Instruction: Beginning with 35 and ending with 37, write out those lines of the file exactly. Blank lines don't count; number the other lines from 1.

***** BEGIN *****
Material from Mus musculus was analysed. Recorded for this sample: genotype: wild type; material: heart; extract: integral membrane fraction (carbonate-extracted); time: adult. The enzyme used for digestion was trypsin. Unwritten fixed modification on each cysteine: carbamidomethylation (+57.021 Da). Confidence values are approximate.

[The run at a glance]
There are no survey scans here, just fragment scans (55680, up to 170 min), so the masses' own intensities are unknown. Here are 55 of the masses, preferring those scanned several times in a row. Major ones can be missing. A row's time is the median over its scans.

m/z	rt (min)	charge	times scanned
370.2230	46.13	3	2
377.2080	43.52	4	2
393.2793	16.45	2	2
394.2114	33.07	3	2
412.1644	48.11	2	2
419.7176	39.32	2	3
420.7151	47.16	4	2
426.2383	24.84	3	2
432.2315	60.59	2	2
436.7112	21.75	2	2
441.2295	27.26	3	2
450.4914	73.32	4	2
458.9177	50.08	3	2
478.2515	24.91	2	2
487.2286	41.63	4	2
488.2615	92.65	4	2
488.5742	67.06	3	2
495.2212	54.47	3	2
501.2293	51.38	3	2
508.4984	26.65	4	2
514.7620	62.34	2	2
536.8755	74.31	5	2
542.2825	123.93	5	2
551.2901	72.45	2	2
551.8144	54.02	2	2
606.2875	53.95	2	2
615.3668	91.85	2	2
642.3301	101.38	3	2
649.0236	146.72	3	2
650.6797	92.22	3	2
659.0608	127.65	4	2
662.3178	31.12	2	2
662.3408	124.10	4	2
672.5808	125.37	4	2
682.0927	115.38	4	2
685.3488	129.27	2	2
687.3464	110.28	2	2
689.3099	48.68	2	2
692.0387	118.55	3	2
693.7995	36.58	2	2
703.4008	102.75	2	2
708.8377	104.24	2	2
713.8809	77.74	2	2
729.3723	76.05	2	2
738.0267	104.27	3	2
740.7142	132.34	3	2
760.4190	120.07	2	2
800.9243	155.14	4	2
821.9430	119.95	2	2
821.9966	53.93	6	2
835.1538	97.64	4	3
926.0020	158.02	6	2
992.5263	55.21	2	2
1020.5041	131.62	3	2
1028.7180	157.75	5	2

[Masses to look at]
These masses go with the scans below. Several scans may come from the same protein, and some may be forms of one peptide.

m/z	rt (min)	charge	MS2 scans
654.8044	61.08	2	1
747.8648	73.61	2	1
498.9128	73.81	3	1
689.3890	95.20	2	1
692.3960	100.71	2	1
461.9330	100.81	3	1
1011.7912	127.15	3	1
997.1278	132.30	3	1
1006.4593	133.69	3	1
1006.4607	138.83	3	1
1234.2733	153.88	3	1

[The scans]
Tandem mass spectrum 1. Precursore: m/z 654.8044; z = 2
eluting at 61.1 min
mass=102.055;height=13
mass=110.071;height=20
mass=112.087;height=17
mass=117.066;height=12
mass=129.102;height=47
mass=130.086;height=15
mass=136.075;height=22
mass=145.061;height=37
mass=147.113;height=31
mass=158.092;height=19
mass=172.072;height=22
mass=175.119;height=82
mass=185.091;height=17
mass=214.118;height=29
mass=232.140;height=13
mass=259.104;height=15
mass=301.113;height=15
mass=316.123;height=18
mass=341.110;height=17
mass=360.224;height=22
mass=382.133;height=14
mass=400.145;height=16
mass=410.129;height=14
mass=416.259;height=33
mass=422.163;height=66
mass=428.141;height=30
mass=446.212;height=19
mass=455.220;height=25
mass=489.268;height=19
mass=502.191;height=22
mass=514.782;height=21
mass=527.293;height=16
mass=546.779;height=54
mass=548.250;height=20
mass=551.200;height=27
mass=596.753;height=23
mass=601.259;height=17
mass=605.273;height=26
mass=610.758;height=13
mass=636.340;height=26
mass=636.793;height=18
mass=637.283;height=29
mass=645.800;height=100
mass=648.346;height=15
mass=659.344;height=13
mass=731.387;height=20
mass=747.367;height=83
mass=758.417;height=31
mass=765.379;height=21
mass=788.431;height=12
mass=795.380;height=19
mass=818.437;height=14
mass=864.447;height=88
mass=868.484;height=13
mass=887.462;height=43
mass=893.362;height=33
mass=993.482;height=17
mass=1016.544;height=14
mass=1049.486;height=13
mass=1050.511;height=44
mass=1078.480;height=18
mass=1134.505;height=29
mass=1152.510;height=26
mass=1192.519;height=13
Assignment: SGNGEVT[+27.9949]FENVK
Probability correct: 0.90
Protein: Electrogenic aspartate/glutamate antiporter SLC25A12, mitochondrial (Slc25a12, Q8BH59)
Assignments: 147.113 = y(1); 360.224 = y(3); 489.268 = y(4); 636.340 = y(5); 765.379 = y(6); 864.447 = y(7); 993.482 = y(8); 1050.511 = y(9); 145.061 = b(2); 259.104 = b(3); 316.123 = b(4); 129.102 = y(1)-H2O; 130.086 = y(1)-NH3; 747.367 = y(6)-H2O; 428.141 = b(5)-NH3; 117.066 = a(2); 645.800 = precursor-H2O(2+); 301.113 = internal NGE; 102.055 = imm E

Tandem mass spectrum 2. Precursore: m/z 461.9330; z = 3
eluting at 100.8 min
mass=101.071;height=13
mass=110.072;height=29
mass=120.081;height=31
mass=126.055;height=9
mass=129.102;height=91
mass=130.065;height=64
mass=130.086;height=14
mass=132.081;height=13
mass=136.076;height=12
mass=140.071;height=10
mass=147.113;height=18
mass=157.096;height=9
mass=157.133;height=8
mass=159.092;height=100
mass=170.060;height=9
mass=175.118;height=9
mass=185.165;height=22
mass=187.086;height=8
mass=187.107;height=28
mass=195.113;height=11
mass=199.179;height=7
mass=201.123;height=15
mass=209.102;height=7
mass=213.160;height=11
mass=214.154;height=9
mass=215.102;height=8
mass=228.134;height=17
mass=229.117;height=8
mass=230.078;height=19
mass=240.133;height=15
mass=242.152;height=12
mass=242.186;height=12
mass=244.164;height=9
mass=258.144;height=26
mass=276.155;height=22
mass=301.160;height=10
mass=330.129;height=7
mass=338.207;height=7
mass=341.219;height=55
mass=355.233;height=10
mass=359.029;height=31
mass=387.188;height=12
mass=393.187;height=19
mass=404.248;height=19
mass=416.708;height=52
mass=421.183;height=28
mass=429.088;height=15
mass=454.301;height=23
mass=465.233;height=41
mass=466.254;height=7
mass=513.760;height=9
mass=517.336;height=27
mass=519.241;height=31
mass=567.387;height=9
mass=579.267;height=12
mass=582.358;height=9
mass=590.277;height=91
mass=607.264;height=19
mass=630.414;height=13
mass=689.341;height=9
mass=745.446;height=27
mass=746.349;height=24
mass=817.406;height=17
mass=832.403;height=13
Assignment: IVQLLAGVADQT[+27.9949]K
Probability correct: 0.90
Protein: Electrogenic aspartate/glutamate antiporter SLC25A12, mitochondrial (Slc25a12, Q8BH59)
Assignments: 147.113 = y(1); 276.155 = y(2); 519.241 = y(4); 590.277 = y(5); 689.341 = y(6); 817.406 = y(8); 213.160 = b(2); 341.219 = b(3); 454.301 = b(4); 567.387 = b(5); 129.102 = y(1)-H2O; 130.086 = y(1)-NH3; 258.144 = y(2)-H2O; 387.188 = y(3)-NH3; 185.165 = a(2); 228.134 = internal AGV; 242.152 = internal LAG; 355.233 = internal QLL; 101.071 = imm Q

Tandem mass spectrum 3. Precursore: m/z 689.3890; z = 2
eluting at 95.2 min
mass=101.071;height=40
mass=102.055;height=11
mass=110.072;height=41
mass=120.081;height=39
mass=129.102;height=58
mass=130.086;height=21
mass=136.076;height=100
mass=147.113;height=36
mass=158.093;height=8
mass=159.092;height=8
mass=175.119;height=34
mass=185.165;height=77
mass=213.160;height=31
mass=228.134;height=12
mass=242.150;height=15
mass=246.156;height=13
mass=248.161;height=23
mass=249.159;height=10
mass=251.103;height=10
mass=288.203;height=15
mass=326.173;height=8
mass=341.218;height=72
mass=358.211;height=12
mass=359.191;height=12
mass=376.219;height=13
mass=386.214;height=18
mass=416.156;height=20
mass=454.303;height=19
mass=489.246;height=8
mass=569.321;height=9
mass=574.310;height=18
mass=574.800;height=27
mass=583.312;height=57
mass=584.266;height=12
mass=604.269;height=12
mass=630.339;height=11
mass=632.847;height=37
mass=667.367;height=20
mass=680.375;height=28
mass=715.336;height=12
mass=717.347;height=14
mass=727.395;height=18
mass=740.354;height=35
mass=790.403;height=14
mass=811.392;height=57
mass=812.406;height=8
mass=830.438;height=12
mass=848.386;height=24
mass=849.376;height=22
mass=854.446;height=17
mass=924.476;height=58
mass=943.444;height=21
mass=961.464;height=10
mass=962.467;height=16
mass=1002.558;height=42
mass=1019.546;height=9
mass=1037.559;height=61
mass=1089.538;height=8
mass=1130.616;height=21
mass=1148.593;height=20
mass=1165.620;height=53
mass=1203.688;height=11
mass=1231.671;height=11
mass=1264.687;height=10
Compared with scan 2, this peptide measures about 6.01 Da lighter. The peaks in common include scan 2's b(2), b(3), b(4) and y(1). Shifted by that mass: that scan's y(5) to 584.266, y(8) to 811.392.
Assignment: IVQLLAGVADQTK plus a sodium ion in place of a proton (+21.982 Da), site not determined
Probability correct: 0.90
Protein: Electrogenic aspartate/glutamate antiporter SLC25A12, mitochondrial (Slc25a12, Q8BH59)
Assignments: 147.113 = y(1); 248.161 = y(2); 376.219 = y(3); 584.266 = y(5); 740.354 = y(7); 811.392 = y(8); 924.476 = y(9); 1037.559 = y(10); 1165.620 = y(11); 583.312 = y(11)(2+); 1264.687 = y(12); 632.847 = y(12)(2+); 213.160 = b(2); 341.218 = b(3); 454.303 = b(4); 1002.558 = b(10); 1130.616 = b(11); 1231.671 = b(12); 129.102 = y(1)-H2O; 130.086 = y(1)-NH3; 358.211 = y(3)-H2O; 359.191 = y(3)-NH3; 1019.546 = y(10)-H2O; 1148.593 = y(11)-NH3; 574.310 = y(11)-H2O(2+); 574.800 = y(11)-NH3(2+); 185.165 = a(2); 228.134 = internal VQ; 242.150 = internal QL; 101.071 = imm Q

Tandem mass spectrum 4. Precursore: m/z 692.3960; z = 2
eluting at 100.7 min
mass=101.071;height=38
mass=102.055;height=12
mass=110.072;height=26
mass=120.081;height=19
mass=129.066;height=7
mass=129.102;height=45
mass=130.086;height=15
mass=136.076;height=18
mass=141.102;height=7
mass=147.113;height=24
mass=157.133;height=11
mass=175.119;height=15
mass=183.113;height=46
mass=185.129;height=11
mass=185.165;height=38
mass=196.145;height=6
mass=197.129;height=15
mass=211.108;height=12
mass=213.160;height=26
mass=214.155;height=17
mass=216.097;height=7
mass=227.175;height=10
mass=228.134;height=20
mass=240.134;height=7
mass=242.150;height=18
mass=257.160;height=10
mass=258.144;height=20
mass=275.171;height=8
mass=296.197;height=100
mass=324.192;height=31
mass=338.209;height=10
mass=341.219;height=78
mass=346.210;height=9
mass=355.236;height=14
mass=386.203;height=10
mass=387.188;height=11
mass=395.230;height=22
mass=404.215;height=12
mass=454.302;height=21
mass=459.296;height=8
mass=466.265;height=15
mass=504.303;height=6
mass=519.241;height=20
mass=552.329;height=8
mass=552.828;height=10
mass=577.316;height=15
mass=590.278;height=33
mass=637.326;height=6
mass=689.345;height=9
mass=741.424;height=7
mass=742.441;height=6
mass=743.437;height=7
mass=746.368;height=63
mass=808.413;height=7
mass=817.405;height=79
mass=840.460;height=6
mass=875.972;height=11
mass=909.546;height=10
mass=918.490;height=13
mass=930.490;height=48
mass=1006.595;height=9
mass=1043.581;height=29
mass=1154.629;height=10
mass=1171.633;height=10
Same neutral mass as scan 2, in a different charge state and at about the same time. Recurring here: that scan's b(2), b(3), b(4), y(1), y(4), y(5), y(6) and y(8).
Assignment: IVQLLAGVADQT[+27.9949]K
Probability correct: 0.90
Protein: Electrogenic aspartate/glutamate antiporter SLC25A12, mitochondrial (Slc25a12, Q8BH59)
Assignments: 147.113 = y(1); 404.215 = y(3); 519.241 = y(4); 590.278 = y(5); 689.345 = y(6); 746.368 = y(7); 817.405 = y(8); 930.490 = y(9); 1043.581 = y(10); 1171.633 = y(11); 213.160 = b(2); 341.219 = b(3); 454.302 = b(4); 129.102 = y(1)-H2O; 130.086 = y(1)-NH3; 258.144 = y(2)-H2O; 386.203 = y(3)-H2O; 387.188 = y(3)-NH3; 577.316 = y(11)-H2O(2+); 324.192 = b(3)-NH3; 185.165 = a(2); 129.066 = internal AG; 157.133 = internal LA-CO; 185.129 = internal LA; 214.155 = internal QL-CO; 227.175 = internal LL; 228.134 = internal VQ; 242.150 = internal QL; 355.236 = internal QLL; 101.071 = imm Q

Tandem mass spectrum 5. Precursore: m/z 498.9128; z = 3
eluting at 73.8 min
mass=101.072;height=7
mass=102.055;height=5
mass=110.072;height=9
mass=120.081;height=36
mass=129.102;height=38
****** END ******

659.0608	127.65	4	2
662.3178	31.12	2	2
662.3408	124.10	4	2